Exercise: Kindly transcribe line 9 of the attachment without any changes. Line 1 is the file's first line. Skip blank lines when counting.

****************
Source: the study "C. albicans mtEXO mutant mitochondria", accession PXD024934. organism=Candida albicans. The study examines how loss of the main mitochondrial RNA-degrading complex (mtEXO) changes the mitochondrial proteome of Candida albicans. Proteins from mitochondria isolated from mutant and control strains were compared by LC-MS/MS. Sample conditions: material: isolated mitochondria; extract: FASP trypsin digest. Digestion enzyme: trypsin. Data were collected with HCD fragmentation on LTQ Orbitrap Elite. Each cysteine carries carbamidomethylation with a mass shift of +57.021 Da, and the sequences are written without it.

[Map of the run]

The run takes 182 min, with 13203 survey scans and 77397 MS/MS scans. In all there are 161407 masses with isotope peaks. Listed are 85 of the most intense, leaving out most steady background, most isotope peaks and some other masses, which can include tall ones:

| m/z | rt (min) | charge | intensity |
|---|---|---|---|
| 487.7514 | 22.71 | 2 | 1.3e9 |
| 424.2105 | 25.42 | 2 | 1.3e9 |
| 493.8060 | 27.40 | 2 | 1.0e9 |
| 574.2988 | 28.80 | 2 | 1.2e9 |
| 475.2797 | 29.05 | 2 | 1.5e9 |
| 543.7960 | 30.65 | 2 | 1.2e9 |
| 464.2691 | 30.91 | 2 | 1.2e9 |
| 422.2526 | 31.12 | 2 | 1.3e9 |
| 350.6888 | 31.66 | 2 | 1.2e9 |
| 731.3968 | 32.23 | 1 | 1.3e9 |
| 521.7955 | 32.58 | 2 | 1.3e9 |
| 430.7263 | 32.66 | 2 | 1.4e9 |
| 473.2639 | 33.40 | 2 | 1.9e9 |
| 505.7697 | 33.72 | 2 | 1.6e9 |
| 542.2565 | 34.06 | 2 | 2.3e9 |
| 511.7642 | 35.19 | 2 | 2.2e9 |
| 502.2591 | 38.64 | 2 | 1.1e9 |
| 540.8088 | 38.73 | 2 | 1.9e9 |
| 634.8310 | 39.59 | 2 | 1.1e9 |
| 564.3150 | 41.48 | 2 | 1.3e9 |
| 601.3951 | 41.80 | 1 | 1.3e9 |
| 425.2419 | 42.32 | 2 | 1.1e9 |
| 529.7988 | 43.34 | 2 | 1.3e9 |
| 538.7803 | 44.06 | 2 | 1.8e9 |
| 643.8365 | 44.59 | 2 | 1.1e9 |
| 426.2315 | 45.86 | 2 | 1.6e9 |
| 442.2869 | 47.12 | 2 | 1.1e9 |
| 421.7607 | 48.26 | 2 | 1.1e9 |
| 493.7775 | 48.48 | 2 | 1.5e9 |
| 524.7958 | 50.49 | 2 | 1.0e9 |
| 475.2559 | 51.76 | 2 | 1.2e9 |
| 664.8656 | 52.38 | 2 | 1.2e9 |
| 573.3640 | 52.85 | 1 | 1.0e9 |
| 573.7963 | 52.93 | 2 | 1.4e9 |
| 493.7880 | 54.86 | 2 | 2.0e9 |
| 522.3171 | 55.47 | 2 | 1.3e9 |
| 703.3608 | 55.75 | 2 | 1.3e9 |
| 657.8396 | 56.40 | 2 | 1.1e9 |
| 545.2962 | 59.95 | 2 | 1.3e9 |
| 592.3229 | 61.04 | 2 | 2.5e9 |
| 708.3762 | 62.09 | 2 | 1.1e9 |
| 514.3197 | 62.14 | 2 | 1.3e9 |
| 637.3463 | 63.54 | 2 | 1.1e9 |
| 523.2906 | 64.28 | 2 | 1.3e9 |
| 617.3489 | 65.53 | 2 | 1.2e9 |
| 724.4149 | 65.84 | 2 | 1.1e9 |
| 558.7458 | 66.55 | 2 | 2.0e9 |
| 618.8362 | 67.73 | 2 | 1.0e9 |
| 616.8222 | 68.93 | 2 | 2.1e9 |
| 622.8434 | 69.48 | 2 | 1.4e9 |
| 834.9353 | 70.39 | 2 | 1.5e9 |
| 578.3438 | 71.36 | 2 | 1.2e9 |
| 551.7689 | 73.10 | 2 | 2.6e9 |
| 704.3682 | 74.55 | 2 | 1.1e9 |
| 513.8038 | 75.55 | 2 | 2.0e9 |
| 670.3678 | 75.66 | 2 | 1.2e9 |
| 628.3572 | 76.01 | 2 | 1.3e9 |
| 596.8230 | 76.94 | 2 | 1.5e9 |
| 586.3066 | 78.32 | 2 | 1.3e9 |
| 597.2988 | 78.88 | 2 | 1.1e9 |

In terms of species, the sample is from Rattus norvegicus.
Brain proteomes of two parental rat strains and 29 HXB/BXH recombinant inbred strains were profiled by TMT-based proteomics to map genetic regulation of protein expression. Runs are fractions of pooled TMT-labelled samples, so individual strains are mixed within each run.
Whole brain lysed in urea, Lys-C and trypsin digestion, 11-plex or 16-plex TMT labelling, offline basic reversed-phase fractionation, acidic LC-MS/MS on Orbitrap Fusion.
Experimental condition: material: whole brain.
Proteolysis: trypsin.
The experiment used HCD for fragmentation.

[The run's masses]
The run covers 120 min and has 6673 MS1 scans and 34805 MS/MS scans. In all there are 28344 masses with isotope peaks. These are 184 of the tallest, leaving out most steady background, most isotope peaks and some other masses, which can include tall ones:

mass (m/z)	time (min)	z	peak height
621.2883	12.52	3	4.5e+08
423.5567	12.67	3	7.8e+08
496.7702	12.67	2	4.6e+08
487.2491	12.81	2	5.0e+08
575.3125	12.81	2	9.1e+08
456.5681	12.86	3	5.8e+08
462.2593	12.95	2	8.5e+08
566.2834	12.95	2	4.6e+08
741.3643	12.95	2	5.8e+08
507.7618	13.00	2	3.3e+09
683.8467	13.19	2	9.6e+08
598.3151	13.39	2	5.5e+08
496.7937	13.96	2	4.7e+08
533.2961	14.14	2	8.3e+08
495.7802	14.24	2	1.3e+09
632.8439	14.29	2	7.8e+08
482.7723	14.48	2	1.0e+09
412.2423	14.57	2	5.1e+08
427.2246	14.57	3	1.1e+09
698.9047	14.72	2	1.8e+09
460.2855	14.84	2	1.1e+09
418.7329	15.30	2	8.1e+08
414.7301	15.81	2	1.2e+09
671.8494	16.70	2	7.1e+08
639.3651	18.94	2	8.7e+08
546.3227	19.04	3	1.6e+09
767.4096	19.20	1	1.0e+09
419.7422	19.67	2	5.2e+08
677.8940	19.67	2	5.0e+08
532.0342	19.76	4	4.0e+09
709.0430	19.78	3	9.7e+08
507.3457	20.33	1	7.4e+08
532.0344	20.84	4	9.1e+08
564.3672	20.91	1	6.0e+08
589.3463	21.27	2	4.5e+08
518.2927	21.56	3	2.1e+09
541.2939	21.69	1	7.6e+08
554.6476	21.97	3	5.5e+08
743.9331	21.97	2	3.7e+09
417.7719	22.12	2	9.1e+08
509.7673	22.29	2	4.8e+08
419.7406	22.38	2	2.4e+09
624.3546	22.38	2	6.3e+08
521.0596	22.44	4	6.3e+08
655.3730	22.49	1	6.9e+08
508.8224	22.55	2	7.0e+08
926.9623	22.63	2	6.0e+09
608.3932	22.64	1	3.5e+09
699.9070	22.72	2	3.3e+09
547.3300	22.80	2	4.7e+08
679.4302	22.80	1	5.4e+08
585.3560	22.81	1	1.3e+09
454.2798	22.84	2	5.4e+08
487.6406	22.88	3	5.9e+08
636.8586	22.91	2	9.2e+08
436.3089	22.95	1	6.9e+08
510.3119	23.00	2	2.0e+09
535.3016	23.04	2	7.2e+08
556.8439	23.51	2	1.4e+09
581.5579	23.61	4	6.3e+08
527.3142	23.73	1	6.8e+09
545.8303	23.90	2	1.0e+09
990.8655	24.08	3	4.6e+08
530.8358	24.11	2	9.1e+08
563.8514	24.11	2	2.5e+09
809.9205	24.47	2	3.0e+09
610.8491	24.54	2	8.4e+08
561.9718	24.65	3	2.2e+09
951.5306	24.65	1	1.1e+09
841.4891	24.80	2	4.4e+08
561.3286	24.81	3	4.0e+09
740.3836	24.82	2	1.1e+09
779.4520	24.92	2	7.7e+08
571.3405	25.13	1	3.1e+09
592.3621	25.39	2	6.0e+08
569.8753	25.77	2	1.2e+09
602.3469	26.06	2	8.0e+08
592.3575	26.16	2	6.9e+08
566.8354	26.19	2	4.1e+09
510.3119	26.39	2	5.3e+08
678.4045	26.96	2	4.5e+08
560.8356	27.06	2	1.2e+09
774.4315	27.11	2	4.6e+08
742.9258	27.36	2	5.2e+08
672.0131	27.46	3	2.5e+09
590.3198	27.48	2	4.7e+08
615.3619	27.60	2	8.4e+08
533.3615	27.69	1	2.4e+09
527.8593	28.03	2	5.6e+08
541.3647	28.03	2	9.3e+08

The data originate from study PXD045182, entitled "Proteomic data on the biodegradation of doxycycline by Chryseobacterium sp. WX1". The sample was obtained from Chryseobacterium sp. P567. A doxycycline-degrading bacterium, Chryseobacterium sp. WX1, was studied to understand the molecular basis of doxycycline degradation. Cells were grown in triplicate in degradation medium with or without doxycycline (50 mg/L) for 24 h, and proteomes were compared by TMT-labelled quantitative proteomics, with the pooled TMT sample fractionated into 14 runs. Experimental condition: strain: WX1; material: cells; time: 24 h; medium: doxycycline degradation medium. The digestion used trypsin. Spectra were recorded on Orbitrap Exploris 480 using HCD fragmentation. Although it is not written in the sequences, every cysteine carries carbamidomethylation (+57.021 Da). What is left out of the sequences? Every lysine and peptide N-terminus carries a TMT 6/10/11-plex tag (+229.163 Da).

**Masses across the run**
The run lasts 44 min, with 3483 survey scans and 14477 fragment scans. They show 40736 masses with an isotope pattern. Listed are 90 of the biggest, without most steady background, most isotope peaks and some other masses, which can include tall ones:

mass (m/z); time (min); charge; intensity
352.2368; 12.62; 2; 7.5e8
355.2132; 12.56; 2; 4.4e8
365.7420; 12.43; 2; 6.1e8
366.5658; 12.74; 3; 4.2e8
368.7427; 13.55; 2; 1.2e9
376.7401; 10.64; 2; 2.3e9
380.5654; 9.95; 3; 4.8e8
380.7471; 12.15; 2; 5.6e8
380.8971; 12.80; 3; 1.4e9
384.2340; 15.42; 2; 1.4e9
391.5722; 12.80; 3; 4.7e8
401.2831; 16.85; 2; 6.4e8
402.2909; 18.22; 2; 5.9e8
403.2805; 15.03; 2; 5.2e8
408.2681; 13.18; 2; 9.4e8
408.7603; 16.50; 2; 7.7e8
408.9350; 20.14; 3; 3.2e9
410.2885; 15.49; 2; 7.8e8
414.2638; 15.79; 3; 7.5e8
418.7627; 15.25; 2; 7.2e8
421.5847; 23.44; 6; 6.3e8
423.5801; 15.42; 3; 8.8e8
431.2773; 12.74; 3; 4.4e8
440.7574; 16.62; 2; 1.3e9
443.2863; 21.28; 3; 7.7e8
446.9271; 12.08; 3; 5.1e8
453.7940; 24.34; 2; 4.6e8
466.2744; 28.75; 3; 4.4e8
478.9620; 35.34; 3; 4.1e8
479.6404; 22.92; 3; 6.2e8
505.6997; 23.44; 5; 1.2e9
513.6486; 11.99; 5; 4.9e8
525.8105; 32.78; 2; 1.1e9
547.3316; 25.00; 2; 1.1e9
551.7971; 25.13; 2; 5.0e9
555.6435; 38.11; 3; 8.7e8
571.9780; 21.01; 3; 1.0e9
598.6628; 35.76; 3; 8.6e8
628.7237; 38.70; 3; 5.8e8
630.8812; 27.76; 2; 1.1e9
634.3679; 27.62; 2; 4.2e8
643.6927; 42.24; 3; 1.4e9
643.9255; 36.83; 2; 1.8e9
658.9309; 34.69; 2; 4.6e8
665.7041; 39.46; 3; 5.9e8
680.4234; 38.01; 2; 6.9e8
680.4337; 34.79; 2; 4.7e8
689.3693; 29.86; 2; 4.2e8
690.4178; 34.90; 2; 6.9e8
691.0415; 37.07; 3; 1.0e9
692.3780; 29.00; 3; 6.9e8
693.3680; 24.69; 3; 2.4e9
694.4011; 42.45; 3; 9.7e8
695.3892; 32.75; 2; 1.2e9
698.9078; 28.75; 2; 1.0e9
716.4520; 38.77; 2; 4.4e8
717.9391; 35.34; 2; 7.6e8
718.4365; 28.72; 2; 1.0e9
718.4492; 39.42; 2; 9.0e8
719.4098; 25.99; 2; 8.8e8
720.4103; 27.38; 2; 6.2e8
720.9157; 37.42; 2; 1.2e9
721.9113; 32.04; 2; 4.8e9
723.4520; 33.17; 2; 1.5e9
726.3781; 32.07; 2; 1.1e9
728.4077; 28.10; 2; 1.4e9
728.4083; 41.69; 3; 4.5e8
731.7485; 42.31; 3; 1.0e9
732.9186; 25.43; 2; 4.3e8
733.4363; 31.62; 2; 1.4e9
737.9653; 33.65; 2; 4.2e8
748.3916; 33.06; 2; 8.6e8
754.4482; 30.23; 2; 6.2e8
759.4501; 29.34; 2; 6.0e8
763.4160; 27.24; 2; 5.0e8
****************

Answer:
| 574.2988 | 28.80 | 2 | 1.2e9 |